Want to identify the hottest leads?
We have the solution for you — lead scoring models.
And by models, we don’t mean…
… But it’s just as fabulous.
A lead scoring model assigns a lead a score based on numerous factors uniquely tailored to fit your business goals. 🧵
But which lead scoring model should you go for?
The answer depends on what your business objectives are.
In this article, we’ll look at five helpful lead scoring models and five best practices to improve lead scoring.
We’ll also highlight the only tool you need to score and convert leads like a pro.
Five Helpful Lead Scoring Models
What’s that sound?
It’s five beautiful lead scoring models strutting down the catwalk! 👠
But we think you’d prefer being a trendsetter than a follower 😎. If you agree, jump here to find the ultimate headless sales software that will change your life.
While you’re at it, explore these five lead scoring models that can help you identify money-making leads:
1. Demographic Model
You’re not looking for just any lead.
You’re looking for the Cinderella to your Prince Charming. 😍
Demographic models help your sales team identify which leads fit into the ideal customer profile and which need fairy godmother-level pampering. ✨
This lead scoring process uses demographic information such as gender, age, job title, or income. Both demographic and firmographic data are known as explicit scoring. However, demographic data is more useful for B2C companies, whereas B2B tends to focus on firmographic data (more on this later).
Leads usually provide demographic information by filling out landing page forms.
Let’s say your target audience includes CEOs, VPs, and other executives. You can assign a higher score to a hot lead in such positions than a mid-level associate or intern.
To get that fairy tale ending, sometimes you need to give a negative lead score to leads who aren’t quite the right fit. This involves subtracting points from their overall lead score to differentiate them from your ideal customer.
That’s how you’ll know who’s the belle of the ball and whose foot isn’t a match!
2. Online Behavior Model
This lead scoring strategy helps online and e-commerce businesses determine a hot lead depending on how they interact with your content or website. The score you give to certain user actions depends on what has the highest value to your company.
For instance, online behavioral scoring may involve e-commerce companies assigning a higher point value to leads downloading their app more. In contrast, online media companies may consider a data point like longer page interactions more valuable.
An online lead scoring system can derive behavioral data from what folks in the biz call implicit scoring.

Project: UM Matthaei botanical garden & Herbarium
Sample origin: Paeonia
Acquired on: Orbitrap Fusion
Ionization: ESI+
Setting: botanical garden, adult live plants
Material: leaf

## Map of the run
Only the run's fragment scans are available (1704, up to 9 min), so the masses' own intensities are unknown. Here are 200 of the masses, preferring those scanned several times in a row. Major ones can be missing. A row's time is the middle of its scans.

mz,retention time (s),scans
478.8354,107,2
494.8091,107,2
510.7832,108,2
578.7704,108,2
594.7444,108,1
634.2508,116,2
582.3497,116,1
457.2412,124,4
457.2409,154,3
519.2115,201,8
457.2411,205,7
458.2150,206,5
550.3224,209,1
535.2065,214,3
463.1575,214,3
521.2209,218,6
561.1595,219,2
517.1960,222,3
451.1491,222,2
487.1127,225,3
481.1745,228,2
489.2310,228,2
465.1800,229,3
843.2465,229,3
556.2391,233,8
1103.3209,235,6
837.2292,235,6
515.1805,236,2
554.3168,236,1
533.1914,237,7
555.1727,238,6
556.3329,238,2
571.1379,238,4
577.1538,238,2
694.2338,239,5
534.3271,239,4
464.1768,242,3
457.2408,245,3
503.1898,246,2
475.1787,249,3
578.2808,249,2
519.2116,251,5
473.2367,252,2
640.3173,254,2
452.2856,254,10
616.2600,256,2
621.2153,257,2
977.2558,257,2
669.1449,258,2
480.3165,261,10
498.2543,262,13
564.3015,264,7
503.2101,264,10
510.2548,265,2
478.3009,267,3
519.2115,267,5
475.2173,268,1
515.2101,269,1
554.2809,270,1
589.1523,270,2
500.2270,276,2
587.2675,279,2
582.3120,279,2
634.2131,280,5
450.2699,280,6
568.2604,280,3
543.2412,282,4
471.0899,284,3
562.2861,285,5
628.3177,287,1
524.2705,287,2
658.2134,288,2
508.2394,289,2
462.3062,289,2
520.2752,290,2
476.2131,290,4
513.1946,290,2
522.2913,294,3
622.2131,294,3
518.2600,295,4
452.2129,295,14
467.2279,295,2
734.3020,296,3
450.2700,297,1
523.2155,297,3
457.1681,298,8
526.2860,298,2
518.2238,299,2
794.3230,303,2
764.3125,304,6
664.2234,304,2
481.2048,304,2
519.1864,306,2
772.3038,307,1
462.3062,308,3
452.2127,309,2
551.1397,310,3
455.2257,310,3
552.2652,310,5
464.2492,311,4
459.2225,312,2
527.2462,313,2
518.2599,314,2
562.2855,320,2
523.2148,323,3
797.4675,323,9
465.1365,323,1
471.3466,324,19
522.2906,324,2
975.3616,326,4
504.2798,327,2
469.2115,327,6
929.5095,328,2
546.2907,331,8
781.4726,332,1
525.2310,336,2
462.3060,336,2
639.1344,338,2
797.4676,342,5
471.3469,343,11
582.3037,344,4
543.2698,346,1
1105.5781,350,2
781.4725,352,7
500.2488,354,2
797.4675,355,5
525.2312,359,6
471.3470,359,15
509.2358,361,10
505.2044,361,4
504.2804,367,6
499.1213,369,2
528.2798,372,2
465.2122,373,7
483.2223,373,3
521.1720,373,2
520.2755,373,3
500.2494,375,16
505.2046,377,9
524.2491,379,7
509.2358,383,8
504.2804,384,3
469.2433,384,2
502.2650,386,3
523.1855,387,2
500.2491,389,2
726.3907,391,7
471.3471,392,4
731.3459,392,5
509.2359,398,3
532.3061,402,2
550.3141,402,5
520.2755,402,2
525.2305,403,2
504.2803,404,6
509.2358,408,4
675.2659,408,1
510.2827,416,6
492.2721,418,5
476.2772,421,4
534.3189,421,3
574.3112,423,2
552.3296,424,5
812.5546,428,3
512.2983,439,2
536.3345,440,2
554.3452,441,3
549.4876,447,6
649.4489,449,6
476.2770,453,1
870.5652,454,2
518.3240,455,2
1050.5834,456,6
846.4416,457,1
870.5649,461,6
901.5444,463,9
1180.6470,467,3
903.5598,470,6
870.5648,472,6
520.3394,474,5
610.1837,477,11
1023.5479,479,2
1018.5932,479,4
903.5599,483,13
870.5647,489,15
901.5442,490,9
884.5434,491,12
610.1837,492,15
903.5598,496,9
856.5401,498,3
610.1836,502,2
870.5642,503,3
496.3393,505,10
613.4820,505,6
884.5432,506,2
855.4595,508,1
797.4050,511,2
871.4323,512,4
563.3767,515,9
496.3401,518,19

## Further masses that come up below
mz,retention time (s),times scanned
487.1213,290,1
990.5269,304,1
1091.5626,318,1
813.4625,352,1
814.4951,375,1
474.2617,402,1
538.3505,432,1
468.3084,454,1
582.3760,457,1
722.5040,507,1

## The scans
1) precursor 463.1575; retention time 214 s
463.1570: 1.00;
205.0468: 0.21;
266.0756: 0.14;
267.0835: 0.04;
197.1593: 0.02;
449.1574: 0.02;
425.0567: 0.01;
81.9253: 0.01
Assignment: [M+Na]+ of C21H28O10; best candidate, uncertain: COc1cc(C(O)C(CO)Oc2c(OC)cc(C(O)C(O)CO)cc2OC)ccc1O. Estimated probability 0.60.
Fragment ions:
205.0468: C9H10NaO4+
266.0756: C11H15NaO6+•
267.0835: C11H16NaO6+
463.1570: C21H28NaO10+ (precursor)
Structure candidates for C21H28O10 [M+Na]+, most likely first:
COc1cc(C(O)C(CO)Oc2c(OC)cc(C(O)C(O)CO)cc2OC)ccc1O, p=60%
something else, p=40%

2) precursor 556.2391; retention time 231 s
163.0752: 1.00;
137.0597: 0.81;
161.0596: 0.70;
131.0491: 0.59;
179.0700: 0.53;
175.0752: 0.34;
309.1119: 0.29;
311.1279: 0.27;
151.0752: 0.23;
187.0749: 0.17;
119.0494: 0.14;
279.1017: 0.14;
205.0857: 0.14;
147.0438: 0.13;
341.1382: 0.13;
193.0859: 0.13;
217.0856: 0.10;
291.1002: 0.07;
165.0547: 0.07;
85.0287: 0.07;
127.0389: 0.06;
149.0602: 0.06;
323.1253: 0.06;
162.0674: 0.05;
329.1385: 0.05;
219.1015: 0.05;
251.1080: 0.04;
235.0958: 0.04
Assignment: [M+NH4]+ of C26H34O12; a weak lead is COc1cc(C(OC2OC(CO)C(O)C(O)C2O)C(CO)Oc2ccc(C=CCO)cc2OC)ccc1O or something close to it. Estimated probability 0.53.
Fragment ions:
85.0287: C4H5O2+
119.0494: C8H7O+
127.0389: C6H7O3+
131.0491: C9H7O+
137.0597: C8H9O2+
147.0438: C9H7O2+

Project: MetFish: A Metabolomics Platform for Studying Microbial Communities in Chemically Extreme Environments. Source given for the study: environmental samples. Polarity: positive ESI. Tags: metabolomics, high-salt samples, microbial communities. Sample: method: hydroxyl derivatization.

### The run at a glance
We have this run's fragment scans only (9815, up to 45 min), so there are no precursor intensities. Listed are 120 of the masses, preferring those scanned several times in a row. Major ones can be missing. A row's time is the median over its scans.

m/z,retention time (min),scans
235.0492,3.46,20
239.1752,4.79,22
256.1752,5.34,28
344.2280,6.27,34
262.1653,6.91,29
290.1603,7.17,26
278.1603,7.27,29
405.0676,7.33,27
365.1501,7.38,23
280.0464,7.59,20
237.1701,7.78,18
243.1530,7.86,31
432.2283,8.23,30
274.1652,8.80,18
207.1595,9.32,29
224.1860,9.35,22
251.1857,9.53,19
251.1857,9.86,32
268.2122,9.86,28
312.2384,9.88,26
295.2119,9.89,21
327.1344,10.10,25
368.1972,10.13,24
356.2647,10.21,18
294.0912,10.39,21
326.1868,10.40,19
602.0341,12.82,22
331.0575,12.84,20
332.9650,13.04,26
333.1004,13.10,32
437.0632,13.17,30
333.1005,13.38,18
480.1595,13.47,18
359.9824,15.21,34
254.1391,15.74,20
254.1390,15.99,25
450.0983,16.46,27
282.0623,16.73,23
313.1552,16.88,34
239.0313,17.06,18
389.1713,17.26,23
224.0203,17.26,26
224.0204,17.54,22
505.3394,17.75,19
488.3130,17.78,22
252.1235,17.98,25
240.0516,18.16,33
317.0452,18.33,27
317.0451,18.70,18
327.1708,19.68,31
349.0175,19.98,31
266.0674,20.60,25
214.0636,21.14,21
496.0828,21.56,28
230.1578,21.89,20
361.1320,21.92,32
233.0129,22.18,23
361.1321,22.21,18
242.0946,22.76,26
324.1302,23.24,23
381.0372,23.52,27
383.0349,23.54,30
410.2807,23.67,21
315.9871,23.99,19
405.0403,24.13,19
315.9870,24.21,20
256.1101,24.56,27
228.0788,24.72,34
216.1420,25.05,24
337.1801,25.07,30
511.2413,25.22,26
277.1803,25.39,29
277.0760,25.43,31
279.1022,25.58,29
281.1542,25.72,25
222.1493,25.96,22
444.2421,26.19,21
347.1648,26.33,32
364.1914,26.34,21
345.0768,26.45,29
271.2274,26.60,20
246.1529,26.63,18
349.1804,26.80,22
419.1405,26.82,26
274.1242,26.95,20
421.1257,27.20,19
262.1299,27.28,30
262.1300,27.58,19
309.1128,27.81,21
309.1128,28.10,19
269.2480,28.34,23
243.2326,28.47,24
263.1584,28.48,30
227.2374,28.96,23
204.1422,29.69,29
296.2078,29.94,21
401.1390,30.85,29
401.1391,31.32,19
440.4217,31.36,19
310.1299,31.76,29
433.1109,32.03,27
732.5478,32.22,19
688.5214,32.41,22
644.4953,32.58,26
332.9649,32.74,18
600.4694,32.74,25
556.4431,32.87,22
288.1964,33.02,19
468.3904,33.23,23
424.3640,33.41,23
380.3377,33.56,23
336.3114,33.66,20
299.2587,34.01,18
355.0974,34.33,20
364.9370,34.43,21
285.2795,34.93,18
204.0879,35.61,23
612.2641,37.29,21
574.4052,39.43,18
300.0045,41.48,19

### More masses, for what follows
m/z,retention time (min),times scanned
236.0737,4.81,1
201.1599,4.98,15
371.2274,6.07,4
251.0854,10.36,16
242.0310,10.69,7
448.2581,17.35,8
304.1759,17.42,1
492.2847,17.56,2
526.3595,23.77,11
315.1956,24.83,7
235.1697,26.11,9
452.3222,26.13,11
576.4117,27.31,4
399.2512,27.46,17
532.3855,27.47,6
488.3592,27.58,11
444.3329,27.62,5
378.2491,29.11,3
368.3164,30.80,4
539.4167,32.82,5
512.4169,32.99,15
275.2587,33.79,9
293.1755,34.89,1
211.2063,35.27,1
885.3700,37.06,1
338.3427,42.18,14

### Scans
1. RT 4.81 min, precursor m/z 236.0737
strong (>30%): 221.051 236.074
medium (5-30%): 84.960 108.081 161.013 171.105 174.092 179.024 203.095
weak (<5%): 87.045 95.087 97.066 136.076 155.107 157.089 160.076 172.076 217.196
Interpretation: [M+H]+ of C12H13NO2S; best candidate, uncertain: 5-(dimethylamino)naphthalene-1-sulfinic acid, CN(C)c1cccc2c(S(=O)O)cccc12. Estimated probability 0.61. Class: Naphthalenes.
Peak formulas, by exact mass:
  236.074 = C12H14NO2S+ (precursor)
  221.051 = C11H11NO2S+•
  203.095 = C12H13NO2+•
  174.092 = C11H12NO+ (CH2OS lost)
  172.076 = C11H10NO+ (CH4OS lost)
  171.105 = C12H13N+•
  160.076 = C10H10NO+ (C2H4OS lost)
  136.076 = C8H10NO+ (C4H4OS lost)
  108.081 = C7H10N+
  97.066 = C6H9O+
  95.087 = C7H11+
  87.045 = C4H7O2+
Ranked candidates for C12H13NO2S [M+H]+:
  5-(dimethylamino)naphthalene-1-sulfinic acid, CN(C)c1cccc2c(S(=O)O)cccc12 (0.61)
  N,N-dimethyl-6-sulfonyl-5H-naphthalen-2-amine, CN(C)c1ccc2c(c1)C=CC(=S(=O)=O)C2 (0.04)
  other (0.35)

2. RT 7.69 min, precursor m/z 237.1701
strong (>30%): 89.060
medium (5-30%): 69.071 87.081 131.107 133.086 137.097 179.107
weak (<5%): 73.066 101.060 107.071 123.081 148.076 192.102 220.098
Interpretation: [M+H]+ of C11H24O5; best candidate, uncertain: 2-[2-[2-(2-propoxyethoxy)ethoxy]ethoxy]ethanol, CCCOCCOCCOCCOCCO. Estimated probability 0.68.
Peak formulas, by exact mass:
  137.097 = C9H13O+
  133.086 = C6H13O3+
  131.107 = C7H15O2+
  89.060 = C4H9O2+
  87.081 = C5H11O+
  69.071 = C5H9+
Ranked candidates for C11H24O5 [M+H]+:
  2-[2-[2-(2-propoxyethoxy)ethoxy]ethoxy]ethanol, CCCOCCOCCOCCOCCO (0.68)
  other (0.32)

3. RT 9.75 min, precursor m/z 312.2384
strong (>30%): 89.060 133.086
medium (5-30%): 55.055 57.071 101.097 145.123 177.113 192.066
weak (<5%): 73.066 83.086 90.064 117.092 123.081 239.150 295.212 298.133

It scores leads based on actions like:
- Number of pages visited
- Visit frequency
- Number of sessions spent on the company app
- In-app clicks and interactions
- Signing up for email subscriptions
- Following social media profiles
- Downloading offers
- Length of time spent on pages
And let’s face it, some pages are more important than others, so you should give a higher score to users for interacting with them.
If a user visits your pricing page often and at length, that’s worth a higher lead score. You’ll know it’s time for some kaching kaching! 💰
Psst! Some tools even specialize in recognizing patterns from the in-app behavior of users…
3. B2B Scoring Model
B2B scoring models help narrow down the most valuable leads for B2B companies. This scoring system uses explicit scoring to assign a point value based on firmographic data like:
- Work titles
- Company sizes
- Business types
While this may sound similar to a demographic scoring model, the main difference is that demographic data segments individual consumers. B2B lead scoring models typically target organizations.
You won't just take note of a lead's profession but also their role and status within the organization. For instance, you could rank a vice president higher than an HR manager, as a VP will have more purchasing authority.
That’s what we call fashion forward 😎.
4. Engagement Models
It’s time for the big question. 💍
What’s an engagement model?
This scoring system helps organizations gauge interest through a lead’s interactions with your brand’s digital marketing activities.
Let’s go over the two main types of engagement models:
A. Email Engagement
An email lead scoring system analyzes lead interactions with your email marketing campaigns.
It lets you see how effective email marketing efforts are in lead generation. It also helps monitor the following:
- Open rates and click-throughs
- Leads who scroll to the bottom
- Number of people who haven’t engaged
You can give a higher lead score to those who click through high-value emails, like demo offers.
Is it getting hot in here?
You’re feeling the white-hot, lead-seeking precision of an email lead scoring model. 🔥
B. Social Media Engagement
Who’s getting social with your brand?
Find out by assigning scores to certain activities on your social media channels, such as:
- Liking posts
5. Negative Scoring Model
Is your lead sales ready?
In the negative scoring model, you subtract points from a lead score based on actions or characteristics suggesting a fading or complete lack of interest.
- Working in the wrong industry
- Having too small a company
- Unsubscribing from email lists
- Browsing your career page
- Submitting invalid contact numbers
Stick with us as we’re about to explain the positives!
With the guidance of a negative scoring model, you won’t have to waste time on stagnant leads that aren’t moving through your sales funnel.
Wanna know a fun fact?
You can use negative scoring with any scoring model! Whether it’s B2B, online behavior, or email engagement — point deductions from a lead score help identify a sales ready lead more easily. It’s a handy way to make your sales team more efficient.
Now, read on for tips to make your chosen scoring model effective.
Five Best Practices To Improve Lead Scoring
1. Use More Than One Score
Suppose your target buyer persona is local companies.
In that case, a simple demographic-based lead scoring system may work if your priority is to focus on a lead’s region.